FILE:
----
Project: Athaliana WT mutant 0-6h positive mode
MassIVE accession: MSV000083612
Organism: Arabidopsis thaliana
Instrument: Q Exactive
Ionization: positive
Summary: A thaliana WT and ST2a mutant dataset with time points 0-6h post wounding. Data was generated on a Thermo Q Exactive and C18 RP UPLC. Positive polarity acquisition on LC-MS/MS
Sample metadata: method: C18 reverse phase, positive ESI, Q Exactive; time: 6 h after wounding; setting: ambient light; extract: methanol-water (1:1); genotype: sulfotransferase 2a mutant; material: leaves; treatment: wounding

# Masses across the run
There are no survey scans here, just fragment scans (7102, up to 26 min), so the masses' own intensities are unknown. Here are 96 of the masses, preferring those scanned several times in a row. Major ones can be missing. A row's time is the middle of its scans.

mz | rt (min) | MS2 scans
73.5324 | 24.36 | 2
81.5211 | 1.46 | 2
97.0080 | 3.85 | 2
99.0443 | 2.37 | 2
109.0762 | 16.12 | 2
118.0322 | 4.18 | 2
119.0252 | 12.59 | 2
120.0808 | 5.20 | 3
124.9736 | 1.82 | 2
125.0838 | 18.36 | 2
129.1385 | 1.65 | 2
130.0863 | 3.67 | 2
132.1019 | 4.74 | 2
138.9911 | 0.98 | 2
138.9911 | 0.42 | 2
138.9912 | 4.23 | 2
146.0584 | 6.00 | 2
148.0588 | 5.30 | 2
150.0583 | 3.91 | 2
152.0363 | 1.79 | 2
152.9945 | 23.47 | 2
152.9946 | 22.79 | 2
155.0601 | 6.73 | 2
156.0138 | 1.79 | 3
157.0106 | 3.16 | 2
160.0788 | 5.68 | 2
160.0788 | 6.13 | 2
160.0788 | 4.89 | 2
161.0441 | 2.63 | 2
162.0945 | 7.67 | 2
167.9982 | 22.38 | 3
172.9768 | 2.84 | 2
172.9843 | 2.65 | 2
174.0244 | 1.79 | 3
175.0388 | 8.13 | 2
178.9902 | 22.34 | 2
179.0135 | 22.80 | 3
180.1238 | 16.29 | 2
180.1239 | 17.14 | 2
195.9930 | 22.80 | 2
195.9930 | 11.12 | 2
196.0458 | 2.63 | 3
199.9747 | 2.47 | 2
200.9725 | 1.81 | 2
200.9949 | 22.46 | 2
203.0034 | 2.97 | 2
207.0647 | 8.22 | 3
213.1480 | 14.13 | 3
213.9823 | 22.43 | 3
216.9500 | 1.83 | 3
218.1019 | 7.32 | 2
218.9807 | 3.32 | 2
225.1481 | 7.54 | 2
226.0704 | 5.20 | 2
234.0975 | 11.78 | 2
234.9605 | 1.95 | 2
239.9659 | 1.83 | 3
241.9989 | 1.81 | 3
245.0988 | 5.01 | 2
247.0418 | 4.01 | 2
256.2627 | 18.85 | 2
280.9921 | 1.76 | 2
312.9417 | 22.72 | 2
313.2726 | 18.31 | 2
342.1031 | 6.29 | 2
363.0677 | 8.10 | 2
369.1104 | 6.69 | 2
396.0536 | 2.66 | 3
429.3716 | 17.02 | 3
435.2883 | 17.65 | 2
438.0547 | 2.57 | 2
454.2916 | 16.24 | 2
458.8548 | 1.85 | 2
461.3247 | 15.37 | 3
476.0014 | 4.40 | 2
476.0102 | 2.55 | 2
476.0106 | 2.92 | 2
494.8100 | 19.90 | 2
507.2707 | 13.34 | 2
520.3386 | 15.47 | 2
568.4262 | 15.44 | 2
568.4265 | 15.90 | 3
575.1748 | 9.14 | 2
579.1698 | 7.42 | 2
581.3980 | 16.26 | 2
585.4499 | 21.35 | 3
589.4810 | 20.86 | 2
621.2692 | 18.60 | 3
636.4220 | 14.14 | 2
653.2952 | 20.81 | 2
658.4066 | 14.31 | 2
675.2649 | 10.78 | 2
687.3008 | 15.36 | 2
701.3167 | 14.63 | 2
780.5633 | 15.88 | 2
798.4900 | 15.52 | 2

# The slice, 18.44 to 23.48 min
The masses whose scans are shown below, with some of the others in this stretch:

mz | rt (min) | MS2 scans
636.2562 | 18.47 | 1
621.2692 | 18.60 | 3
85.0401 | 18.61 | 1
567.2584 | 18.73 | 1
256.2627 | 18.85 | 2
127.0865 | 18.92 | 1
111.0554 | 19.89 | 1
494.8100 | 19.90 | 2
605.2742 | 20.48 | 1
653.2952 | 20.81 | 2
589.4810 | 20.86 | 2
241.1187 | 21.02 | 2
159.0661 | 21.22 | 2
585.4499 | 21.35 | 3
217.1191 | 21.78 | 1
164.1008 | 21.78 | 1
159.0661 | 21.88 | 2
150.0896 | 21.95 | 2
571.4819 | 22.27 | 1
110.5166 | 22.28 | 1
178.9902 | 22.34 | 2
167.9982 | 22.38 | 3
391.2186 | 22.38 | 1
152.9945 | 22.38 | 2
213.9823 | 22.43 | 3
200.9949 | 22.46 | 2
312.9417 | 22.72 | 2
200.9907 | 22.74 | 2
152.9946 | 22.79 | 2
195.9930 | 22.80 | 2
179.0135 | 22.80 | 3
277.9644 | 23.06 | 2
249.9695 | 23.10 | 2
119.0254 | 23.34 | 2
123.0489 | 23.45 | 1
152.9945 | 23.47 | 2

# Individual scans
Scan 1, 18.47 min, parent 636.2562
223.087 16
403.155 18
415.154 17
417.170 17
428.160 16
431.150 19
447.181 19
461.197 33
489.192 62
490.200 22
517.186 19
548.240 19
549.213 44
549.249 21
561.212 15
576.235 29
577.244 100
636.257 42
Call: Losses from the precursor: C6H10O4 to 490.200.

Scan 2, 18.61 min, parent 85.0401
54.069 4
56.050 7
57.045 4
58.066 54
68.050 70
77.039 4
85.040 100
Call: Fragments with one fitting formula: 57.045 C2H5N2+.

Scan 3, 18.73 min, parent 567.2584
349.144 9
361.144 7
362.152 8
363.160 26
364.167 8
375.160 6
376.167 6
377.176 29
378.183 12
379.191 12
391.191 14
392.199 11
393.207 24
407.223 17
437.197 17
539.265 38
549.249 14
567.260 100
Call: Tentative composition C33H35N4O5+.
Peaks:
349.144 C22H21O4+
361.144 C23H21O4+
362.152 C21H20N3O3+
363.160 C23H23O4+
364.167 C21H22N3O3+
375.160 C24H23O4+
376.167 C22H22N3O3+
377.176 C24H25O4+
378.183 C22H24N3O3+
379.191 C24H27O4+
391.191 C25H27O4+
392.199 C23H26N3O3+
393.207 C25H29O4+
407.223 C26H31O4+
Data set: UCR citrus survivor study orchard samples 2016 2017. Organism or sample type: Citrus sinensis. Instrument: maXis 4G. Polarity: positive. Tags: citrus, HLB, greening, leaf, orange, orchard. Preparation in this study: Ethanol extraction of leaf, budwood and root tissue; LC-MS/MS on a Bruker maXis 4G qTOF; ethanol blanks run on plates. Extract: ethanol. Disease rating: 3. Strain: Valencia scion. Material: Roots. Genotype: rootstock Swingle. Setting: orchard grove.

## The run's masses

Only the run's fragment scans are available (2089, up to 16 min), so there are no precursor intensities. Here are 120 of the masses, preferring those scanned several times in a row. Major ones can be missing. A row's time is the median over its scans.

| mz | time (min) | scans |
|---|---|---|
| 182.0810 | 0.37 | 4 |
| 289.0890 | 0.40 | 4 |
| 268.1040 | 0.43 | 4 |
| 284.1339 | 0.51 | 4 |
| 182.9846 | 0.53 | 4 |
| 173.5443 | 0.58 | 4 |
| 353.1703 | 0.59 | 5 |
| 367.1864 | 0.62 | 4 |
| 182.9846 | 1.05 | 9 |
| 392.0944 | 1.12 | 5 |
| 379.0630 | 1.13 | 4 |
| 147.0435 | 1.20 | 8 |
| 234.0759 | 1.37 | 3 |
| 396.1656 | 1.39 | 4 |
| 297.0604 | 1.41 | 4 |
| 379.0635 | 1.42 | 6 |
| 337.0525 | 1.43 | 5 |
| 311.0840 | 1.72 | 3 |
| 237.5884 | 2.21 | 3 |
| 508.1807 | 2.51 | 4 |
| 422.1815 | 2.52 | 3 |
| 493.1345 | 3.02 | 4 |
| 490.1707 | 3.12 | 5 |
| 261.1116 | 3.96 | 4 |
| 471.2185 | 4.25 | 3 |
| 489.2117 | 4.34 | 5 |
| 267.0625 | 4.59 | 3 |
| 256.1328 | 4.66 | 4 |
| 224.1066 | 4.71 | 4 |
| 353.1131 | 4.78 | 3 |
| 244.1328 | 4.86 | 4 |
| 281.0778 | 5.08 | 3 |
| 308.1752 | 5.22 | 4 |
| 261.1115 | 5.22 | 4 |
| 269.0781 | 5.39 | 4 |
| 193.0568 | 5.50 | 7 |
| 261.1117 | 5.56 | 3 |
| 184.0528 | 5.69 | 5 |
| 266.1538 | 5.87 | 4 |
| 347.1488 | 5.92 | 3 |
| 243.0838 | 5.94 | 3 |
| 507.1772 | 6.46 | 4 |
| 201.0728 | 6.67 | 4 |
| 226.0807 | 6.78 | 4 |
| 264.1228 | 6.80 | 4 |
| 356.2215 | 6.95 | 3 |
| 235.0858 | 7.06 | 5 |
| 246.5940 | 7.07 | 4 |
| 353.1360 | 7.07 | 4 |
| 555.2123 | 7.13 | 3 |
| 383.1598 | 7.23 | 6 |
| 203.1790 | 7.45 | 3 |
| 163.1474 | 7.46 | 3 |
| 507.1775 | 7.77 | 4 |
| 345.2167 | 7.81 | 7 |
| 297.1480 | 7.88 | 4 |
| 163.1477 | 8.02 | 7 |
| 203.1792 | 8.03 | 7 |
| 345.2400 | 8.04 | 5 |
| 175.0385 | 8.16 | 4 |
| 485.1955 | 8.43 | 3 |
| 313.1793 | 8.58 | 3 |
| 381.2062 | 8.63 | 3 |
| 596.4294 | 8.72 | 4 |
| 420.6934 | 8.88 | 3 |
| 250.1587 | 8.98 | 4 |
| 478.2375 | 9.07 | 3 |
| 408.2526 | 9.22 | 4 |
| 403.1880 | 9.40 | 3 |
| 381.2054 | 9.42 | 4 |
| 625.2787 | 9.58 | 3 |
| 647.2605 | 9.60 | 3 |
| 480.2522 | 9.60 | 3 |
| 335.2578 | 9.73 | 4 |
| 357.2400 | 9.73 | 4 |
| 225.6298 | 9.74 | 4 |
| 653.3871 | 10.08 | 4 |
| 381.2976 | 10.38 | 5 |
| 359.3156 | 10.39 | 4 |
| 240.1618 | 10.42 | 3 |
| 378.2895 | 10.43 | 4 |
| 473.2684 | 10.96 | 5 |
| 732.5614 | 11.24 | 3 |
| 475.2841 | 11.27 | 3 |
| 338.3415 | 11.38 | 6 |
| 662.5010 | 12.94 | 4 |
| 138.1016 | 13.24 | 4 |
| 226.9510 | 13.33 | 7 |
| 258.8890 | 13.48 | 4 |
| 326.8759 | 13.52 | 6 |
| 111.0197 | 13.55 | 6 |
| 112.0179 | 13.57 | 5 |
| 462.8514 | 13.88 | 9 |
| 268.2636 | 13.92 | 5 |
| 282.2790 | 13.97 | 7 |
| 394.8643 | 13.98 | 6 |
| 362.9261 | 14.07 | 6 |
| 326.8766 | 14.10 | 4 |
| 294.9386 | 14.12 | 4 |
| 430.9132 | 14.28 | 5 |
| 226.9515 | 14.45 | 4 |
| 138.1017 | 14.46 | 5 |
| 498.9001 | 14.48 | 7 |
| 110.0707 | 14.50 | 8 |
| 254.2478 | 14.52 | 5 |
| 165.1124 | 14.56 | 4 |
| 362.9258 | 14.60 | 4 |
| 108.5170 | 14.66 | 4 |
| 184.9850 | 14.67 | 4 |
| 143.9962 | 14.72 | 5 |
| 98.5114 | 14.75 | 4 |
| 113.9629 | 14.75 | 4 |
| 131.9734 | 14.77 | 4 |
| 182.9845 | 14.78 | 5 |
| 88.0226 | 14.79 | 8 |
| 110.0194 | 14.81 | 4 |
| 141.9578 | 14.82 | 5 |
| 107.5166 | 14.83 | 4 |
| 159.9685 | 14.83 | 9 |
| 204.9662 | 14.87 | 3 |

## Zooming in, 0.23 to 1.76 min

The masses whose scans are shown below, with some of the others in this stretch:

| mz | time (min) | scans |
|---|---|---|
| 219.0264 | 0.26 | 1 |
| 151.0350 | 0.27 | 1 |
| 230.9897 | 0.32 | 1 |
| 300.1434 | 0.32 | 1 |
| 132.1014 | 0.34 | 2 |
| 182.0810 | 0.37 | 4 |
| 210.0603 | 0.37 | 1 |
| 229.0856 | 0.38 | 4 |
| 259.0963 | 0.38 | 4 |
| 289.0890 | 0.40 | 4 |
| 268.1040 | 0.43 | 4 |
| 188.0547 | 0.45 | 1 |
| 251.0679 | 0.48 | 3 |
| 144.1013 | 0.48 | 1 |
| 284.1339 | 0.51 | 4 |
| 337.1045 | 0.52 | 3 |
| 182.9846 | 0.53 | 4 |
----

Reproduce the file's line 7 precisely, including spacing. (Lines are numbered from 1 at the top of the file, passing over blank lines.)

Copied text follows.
Sample metadata: method: C18 reverse phase, positive ESI, Q Exactive; time: 6 h after wounding; setting: ambient light; extract: methanol-water (1:1); genotype: sulfotransferase 2a mutant; material: leaves; treatment: wounding